CIS Kubernetes Benchmark

What is the CIS Kubernetes Benchmark?

CIS stands for Center of Internet Security. It is a global organization that is staffed by professionals, subject matter experts, and people who focus on improving cyber security. The CIS benchmarks are a series of best practices and guidelines that companies should follow to ensure their IT infrastructure is safeguarded against numerous threats and risks. 

There are many types of IT systems and over 140 CIS benchmarks to guide toward optimum cybersecurity. A good example is cloud infrastructure, under which you can find a series of best practices for configuring Kubernetes as well. These are generally termed CIS Kubernetes Benchmarks.

Purpose of CIS Kubernetes Benchmark

CIS Benchmarks give a specific set of guidelines suitable to Kubernetes and ensure the hardened Kubernetes environments. Thus, protecting from common vulnerabilities and misconfigurations. DevOps engineers can use different tools to ensure they configure the Kubernetes clusters according to the Benchmarks and also flag any configuration which isn’t compliant with the CIS standard. 

Different Parts of the CIS Kubernetes Benchmark

The CIS Kubernetes Benchmarks have various parts which help one deduce whether a configuration is compliant or not and to what extent it affects the system. Besides this, the Benchmarks also help companies assign the responsibility of ensuring compliance. These parts include:


CIS Benchmarks have several recommendations underneath each of them. These recommendations have an assessment test wherein the implementation of a recommendation is checked. The recommendation is scored if the checking can be done in an automated fashion. On the other hand, if the checking needs to be done manually, it is known as not scored. Furthermore, the scoring will also determine how secure the system is and how much the implementation of the recommendation can affect the system.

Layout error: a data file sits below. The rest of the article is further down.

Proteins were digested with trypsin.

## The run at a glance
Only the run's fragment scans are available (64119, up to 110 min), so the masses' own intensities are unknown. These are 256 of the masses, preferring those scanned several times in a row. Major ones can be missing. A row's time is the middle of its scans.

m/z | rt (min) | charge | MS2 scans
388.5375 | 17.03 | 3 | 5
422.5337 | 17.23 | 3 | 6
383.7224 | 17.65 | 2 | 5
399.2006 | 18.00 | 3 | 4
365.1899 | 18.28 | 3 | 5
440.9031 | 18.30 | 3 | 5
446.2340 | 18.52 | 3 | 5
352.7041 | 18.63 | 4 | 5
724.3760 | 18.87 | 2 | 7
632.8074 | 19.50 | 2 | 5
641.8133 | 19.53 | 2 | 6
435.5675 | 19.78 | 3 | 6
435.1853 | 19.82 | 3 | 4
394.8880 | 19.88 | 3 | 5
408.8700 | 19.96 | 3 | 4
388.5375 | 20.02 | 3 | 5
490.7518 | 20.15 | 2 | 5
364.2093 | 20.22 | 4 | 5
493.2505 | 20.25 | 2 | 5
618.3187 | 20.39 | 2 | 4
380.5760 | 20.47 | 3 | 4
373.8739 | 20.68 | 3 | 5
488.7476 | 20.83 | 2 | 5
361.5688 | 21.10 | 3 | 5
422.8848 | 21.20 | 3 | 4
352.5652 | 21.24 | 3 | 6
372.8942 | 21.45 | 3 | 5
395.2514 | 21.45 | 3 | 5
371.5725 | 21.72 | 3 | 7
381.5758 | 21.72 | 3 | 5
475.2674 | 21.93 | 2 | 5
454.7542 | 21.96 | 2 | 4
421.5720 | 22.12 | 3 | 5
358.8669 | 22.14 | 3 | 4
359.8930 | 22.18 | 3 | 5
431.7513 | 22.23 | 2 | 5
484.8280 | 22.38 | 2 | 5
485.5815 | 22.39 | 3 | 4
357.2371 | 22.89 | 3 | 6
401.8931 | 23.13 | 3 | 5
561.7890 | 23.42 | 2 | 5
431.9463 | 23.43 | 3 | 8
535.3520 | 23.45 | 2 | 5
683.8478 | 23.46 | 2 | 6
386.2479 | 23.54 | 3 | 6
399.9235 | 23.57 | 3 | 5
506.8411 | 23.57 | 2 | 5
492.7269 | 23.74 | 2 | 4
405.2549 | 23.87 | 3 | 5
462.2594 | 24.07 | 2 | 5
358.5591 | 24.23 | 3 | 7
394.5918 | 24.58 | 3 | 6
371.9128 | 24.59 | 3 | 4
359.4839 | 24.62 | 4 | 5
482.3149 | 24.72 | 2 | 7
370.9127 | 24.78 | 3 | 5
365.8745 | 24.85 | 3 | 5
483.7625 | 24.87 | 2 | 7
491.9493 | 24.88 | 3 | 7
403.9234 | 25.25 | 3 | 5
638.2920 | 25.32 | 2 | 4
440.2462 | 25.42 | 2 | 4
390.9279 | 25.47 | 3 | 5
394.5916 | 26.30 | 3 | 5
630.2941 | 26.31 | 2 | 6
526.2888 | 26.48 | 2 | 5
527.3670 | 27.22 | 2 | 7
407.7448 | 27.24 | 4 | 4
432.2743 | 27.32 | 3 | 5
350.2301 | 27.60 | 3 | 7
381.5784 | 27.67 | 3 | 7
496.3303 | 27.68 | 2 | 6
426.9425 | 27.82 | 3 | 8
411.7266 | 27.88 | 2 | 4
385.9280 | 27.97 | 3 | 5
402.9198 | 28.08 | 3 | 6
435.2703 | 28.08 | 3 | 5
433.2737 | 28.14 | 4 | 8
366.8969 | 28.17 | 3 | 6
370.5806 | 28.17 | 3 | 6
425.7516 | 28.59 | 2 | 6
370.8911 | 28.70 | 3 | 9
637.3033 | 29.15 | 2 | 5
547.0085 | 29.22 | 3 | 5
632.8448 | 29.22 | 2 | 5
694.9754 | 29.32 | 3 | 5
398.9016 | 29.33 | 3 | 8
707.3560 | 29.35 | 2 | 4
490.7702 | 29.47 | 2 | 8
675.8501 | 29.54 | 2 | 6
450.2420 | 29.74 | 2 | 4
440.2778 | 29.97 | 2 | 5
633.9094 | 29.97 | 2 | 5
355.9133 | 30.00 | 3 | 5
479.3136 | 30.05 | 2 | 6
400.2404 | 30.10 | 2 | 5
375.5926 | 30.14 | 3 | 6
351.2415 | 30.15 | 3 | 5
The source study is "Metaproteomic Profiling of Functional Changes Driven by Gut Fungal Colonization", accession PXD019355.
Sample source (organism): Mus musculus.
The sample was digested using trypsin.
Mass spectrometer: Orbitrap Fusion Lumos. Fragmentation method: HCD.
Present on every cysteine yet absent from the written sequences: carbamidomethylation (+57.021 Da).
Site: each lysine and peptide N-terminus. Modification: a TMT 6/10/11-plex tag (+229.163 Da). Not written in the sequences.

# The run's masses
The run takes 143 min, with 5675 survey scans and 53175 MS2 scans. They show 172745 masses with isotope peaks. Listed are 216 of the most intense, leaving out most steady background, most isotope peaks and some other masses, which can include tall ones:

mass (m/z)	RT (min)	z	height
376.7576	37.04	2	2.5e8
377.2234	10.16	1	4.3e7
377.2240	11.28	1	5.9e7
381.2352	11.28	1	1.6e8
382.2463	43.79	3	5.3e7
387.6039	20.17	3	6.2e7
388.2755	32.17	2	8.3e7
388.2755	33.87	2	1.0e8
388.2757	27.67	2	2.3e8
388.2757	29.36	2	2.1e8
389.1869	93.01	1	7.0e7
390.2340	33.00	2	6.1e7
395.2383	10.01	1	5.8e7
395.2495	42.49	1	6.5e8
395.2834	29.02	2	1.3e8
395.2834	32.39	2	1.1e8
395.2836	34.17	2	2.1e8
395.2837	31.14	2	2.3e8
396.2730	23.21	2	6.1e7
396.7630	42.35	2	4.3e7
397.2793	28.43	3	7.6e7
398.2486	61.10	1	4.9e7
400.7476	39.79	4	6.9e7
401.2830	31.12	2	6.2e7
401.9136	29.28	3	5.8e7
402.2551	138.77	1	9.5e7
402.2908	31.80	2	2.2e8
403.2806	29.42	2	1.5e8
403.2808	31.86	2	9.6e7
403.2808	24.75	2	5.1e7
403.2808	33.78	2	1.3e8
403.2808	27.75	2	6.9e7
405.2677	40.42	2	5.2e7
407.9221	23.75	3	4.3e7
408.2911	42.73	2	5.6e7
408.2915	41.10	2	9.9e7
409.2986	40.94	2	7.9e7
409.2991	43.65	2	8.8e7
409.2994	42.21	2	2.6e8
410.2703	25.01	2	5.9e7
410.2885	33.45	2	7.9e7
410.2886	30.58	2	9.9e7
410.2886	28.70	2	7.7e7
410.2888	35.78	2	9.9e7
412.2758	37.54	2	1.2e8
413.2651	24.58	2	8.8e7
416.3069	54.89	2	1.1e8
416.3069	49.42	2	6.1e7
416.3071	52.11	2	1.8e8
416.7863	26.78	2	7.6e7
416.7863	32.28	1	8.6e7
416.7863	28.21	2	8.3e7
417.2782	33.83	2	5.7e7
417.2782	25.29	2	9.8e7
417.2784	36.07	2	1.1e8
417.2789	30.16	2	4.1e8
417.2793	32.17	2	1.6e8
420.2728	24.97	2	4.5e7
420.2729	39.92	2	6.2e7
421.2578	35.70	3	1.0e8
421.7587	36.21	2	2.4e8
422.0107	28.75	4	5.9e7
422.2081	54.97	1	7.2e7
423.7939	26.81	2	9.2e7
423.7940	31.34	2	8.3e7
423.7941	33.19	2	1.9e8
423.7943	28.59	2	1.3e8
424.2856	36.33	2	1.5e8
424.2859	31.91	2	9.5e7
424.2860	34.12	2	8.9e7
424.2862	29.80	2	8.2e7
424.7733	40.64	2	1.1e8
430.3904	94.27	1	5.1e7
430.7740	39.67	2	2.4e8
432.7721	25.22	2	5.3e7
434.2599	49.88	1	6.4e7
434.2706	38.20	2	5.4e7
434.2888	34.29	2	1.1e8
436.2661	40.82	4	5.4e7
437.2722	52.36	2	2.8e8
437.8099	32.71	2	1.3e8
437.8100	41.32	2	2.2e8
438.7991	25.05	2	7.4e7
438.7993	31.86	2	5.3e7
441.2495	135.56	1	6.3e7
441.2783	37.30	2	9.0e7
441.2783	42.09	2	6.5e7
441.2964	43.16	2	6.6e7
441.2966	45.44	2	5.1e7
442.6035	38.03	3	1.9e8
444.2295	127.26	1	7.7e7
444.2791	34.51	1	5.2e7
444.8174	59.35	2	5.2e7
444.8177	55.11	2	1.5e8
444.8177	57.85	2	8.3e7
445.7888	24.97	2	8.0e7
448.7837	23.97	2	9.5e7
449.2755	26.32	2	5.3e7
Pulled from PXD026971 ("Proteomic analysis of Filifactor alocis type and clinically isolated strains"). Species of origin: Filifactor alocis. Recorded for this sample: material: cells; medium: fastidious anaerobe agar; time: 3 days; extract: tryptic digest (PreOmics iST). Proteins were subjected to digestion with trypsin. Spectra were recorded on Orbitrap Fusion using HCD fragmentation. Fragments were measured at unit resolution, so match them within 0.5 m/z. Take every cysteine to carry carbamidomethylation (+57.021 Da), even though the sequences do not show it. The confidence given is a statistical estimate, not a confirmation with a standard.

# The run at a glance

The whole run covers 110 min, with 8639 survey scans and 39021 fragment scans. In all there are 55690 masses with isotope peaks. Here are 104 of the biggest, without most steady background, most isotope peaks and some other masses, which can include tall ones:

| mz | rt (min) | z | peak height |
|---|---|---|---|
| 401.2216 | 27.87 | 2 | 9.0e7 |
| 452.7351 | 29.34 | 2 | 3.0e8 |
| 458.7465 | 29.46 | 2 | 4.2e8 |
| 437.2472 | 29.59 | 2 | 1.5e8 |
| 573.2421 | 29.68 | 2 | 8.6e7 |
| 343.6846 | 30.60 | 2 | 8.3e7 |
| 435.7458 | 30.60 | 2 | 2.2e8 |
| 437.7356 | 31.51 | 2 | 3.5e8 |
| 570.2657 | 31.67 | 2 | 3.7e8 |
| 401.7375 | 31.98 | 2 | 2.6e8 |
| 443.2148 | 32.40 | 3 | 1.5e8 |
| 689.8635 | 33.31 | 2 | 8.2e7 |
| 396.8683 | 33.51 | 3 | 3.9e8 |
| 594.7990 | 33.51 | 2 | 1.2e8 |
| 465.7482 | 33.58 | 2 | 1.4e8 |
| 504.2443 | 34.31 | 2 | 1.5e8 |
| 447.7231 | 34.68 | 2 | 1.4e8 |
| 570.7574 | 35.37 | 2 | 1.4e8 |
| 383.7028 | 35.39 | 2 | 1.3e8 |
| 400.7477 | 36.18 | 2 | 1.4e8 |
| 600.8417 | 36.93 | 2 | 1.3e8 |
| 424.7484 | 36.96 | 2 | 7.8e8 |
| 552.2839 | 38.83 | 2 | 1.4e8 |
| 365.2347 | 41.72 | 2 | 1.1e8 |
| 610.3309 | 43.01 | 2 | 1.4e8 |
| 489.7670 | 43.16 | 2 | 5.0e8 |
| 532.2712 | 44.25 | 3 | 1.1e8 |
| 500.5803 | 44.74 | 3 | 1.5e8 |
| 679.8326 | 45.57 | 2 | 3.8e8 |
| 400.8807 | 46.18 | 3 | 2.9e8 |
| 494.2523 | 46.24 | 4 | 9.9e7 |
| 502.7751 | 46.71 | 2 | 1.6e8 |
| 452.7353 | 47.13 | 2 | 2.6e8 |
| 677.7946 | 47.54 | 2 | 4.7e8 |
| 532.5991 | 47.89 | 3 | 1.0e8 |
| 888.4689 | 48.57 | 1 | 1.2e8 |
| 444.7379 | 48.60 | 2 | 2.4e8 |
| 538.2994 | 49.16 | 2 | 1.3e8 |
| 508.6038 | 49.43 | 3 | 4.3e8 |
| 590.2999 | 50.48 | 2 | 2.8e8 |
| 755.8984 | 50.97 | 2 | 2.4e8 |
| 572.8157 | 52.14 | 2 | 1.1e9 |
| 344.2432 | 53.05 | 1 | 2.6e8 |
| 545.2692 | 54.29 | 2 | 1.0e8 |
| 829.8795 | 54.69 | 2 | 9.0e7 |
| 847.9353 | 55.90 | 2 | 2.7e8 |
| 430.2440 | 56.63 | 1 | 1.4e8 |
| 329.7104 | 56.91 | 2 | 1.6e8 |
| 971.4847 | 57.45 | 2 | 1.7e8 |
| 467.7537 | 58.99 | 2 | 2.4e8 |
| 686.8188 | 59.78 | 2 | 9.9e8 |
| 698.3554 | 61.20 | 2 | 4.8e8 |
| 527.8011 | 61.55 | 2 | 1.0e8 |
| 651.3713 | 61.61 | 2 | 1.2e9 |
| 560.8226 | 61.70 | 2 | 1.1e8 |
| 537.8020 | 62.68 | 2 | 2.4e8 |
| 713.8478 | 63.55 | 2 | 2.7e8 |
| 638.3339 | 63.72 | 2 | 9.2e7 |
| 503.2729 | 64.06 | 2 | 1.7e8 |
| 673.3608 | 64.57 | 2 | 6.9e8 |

There are two levels of security recommendations. Level 1 comprises basic security measures which do not interfere with the regular functioning of the system. Level 2 includes security measures that address Kubernetes security on a deeper level. While this may ensure compliance, it takes more time to implement and might interfere with the regular functioning of the infrastructure. 


There are two possible results once the assessment ends. Pass means that the recommendation is incorporated into the infrastructure. Fail means it hasn’t been incorporated into the Kubernetes system. Furthermore, the benchmark details the next steps and the remedies DevOps engineers can take to fix the issue and turn the status from Pass to Fail. 


The final part, responsibility, refers to the entity that must incorporate the recommendation. Usually, it’s the organization, but there are also cases where it’s the company and the vendor who provides the cloud service.

Component Configuration

The CIS Benchmark is accepted in the cloud-native community for configuring Kubernetes components. Compliance can be ensured by manual configuration, which can be an arduous task, or preferably by using various tools that can automate the process making it more efficient and secure. Recommended configurations of key components are listed below.